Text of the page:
Metformin does not improve the progression-free survival of stage IIIA or IIIB locally advanced non-small cell lung cancer patients compared to chemoradiation alone

1. Metformin, in addition to standard chemoradiation therapy, did not improve the progression-free survival, overall survival, local-regional recurrence, or distant metastasis occurrence compared to the control group of stage IIIA or IIIB locally advanced non-small cell lung cancer patients.

2. Serious adverse events were equally as common in the metformin and control groups, however, only 63.4% of participants could tolerate the metformin protocol.

Evidence Rating Level: 1 (Excellent)

Study Rundown: Locally advanced (LA) non-small cell lung cancer (NSCLC) has a poor prognosis due to a lack of treatments. Some evidence exists that metformin has antineoplastic effects, including in NSCLC. The primary outcome of this study was progression-free survival (PFS), defined using the Response Evaluation Criteria in Solid Tumors (RECIST) criteria of LA-NSCLC patients treated with metformin. Additionally, the overall survival (OS), local-regional recurrence (LRR), distant metastasis (DM), and toxicity, defined using the Common Terminology Criteria for Adverse Events, were secondary outcomes. Stage IIIA or IIIB, LA-NSCLC patients were randomized to standard chemoradiation therapy (n = 81) or chemoradiation with metformin (n = 86), stratified performance by participant performance status, their histology, and stage. Most participants received their radiation and chemotherapy, but only 63.4% of the metformin group patients adhered fully to the metformin protocol. The one-year PFS and OS did not differ between the metformin and control group. While there were fewer deaths due to cancer in the metformin group, there were more unexplained or other-disease deaths. LRR and DM at 2 years did not differ in the metformin group compared to in the control group. Serious adverse events were equally as common in the metformin group as in the control group. Only 39% of participants were able to maintain the metformin dose as prescribed without adjustments, limiting this study’s power. The low adherence to the chemoradiation limits the generalizability of this study. Another limitation is that the trial wasn’t blinded since the control group did not receive a placebo.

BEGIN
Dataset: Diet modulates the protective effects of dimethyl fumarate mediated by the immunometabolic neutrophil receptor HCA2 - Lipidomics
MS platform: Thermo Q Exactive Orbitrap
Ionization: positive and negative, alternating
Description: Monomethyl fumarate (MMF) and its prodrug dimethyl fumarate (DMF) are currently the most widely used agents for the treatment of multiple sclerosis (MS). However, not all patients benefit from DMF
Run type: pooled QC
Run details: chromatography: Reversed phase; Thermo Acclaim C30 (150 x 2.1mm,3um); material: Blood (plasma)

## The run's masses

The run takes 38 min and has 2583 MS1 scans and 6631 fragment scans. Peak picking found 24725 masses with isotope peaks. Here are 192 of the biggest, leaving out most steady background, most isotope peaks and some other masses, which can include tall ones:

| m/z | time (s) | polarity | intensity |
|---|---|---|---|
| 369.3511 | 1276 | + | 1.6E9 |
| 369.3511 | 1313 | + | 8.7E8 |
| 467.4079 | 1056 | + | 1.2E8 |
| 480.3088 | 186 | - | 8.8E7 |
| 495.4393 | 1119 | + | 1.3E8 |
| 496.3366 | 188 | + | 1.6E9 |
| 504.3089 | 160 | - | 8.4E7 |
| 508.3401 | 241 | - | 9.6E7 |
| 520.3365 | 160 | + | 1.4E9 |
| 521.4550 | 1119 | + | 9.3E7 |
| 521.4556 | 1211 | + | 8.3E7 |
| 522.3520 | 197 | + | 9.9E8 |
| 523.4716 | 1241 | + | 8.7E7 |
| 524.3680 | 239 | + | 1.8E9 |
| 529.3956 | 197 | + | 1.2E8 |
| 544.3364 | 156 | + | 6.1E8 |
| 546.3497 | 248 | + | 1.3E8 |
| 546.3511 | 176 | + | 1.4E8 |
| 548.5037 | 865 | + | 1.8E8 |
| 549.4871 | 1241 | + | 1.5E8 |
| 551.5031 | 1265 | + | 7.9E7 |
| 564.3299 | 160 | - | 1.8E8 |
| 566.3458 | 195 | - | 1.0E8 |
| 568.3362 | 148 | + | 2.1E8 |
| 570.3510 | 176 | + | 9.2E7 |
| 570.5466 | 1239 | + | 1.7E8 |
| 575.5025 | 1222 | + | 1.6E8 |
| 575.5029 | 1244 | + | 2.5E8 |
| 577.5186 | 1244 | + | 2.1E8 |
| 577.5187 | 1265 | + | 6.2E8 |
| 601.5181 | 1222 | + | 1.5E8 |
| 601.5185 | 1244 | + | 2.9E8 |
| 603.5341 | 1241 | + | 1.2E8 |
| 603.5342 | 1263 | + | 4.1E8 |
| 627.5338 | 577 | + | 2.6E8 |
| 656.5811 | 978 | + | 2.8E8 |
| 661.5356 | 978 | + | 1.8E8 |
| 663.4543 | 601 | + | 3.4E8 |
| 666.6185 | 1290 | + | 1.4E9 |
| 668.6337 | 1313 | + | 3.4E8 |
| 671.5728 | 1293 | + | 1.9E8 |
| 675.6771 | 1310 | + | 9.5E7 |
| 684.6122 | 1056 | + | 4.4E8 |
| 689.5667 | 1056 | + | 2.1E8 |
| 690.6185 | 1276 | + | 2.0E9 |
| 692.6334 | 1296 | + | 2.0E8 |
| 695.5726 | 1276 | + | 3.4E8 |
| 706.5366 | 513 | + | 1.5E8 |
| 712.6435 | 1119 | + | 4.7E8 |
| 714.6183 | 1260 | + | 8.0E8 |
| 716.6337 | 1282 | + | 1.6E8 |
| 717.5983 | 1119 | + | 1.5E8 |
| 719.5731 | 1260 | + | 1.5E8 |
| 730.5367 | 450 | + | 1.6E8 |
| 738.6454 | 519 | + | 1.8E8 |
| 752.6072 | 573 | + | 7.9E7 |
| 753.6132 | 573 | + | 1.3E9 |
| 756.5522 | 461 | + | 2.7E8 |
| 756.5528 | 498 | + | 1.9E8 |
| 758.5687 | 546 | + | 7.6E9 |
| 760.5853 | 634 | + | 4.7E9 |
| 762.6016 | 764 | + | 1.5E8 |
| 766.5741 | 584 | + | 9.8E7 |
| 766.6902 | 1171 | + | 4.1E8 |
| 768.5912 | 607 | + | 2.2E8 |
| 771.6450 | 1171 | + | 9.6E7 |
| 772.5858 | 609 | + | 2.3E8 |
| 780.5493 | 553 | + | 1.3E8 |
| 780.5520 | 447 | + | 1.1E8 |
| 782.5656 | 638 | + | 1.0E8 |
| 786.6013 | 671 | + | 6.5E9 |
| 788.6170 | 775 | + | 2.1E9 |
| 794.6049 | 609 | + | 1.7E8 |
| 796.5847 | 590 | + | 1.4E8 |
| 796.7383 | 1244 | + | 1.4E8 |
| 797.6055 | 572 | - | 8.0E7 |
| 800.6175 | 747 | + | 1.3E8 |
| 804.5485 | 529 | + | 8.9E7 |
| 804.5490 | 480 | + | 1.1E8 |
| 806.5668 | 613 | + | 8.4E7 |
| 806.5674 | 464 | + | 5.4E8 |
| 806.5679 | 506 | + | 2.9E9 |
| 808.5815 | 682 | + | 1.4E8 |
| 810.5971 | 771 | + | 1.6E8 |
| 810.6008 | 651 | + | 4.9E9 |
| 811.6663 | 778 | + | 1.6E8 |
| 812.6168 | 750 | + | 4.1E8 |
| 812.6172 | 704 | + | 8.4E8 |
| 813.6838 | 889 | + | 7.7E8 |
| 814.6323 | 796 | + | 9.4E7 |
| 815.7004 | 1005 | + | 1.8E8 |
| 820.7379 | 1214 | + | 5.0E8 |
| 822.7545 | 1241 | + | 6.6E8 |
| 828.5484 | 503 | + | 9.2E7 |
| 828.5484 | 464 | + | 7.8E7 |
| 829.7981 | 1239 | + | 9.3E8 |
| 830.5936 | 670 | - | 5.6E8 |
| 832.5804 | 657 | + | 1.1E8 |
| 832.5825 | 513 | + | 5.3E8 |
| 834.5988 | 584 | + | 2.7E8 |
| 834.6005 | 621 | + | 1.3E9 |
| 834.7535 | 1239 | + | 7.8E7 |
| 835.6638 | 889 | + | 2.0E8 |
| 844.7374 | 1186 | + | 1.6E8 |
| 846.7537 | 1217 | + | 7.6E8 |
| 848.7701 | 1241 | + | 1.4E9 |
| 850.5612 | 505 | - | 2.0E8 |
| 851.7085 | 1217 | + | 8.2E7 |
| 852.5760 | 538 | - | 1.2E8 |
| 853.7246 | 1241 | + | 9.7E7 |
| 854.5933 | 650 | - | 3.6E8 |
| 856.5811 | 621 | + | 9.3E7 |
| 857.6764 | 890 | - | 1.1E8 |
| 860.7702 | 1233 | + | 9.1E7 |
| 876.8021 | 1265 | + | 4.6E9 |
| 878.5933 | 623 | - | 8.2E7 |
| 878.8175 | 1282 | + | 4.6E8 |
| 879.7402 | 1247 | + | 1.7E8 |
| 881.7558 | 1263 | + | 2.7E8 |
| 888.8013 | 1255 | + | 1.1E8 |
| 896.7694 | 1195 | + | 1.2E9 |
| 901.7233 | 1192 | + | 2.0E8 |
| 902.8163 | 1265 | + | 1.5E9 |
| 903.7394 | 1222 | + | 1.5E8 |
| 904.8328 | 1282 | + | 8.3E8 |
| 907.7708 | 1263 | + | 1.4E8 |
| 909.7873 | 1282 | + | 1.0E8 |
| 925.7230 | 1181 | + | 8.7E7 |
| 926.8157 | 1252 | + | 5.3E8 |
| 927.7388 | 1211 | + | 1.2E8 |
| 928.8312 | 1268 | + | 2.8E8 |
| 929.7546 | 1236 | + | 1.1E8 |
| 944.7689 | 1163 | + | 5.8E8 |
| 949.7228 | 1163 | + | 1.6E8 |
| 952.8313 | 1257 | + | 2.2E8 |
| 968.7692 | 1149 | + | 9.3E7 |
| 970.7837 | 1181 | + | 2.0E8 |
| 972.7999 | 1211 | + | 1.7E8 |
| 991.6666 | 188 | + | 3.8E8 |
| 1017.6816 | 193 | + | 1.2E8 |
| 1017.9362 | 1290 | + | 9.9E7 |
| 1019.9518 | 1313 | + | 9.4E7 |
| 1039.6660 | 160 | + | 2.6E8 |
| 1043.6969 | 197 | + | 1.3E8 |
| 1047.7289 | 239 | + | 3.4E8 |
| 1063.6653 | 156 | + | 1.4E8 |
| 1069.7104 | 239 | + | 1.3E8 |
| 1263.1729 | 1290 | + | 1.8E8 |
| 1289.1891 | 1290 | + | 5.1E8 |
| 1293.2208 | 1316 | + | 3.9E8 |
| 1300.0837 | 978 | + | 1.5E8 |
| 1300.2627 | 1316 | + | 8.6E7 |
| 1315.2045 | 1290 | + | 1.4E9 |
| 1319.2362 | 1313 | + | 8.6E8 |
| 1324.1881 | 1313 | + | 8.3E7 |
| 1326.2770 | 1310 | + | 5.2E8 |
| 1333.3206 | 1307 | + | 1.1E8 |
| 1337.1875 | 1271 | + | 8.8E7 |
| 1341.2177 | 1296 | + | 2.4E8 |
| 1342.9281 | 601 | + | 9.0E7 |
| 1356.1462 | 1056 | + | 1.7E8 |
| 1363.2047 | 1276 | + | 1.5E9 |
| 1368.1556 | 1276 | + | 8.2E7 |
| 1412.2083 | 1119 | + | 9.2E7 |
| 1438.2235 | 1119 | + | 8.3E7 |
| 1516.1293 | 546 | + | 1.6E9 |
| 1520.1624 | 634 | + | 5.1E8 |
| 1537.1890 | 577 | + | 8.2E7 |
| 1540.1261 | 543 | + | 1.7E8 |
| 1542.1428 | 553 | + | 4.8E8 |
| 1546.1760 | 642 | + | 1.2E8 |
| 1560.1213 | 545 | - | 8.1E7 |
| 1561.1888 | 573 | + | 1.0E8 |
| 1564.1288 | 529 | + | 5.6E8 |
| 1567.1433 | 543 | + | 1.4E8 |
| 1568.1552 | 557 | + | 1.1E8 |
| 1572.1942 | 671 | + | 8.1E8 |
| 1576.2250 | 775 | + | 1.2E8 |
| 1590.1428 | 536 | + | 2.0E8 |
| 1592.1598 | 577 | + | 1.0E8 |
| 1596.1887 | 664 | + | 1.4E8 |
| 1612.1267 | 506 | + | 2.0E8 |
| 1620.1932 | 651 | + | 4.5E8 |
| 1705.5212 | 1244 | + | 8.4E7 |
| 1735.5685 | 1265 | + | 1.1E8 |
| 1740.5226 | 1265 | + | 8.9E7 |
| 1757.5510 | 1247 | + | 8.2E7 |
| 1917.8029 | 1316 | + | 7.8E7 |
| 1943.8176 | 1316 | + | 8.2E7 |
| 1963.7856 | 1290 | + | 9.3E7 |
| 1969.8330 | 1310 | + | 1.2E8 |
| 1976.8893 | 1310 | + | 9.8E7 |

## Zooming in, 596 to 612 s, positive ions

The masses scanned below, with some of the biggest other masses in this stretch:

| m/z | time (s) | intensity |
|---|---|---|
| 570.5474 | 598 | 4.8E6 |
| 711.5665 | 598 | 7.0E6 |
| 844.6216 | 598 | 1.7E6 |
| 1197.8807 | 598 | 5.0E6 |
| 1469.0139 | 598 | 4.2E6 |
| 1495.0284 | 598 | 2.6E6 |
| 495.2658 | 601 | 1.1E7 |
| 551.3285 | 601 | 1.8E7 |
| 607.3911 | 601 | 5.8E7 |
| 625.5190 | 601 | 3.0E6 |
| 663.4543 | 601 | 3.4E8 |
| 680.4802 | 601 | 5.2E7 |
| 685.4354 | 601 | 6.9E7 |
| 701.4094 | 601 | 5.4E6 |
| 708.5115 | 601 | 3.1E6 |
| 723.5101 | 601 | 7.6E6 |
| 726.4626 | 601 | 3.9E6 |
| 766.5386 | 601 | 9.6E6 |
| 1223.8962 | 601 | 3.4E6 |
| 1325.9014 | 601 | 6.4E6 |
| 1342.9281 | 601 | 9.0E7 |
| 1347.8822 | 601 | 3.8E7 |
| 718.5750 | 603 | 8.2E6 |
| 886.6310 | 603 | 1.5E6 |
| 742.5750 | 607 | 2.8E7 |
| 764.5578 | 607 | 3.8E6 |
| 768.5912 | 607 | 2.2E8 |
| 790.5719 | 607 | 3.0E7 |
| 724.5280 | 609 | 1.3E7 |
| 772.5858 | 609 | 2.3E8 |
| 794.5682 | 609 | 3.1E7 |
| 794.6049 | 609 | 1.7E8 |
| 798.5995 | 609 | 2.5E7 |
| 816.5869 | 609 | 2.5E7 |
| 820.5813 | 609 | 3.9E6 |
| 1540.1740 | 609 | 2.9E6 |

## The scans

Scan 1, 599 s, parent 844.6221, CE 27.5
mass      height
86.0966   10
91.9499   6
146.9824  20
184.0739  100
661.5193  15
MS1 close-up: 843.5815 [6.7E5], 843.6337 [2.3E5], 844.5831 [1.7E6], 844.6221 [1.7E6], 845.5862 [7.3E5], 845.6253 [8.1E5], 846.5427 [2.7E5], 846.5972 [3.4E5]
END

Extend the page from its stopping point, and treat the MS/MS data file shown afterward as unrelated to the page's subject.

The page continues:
Click to read the study in JAMA Oncology

Click to read an accompanying editorial in JAMA Oncology

Relevant Reading: Metformin for non-small cell lung cancer patients: Opportunities and pitfalls

In-Depth [randomized controlled trial]: This study, NRG-LU001, was a phase 2 study comparing metformin in addition to standard therapy to standard therapy alone at treating unresectable, stage IIIA or IIIB, LA-NSCLC. Patients who did not have cancer in the past 3 years, or a history of diabetes, who could perform at least light work (“performance status”, where light = 0 and heavy = 1) were enrolled. All patients received 60 Gy of radiation, weekly carboplatin and paclitaxel chemotherapy for 28 – 42 days, and then consolidative carboplatin and paclitaxel chemotherapy every 3 weeks for 2 cycles. Half of the patients were randomized to also receive 2000 mg metformin daily. The randomization was stratified by performance status, histology (SCC vs non-SCC), and stage (IIIA vs IIIB). Recurrence was monitored using regularly scheduled contrast-enhancement computed tomography (CT) or magnetic resonance imaging (MRI). At those same scheduled time points, the patient’s performance status and toxic response were measured. 170 patients from 79 institutions in the US, Canada, and Israel were recruited, who had demographics that were representative of NSCLC for age (64 years), sex (58.1% male), and ethnicity (82.0% White). While 3 were found to be ineligible after randomization, the metformin group (n = 86) and control group (n = 81) remained balanced for age, sex, and ethnicity, and all stratified variables. 86.0% of the metformin group and 92.6% of the control group received radiation. Many patients received their radiation and chemotherapy per protocol, with the bulk who did not receive therapy per protocol instead receiving appropriate minor deviations. 63.4% of the metformin group patients took the metformin throughout the trial. Patients were followed for an average of 27.7 months. PFS at one-year was not different between the metformin group (51.3%, 95% CI = 39.8%-61.7%) and the control group (60.4%, 95% CI = 48.5%-70.4%) (HR = 1.15, 95% CI = 0.77-1.73; P = 0.24). Shorter PFS was associated with higher stage (HR = 1.79; 95%CI = 1.19-2.69; P = 0.005), but not metformin treatment (HR = 1.20; 95% CI = 0.81-1.78; P = 0.36), histology (HR = 1.24; 95% CI = 0.83-1.85; P = 0.30), or performance status (HR = 0.70; 95% CI = 0.47-1.05; P = 0.09). A sensitivity analysis supported these results (HR = 1.09; 95%CI = 0.69-1.73; P = 0.36). OS, similarly, did not differ between the metformin (80.8%, 95% CI = 70.2%-87.9%) and control group (80.2%, 95% CI = 69.3%-87.6%) (HR = 1.03; 95% CI = 0.64-1.68; P = 0.89). Fewer deaths were due to disease in the metformin group (70.6%) compared to the control group (90.9%). At 2 years follow-up, there was no differences between the groups for LRR (HR = 0.91; 95% CI = 0.51-1.62; P = 0.75) or DM (HR = 1.29; 95% CI = 0.71-2.34; P = 0.41). Grade 3 adverse events also were not more frequent in the metformin group (65.8%) compared to the control group (68.0%). 1 metformin group patient and 4 control group patients experienced a grade 5 adverse event. Pneumonitis was uncommon in both the metformin (1.3%) and control (2.7%) group.

Image: PD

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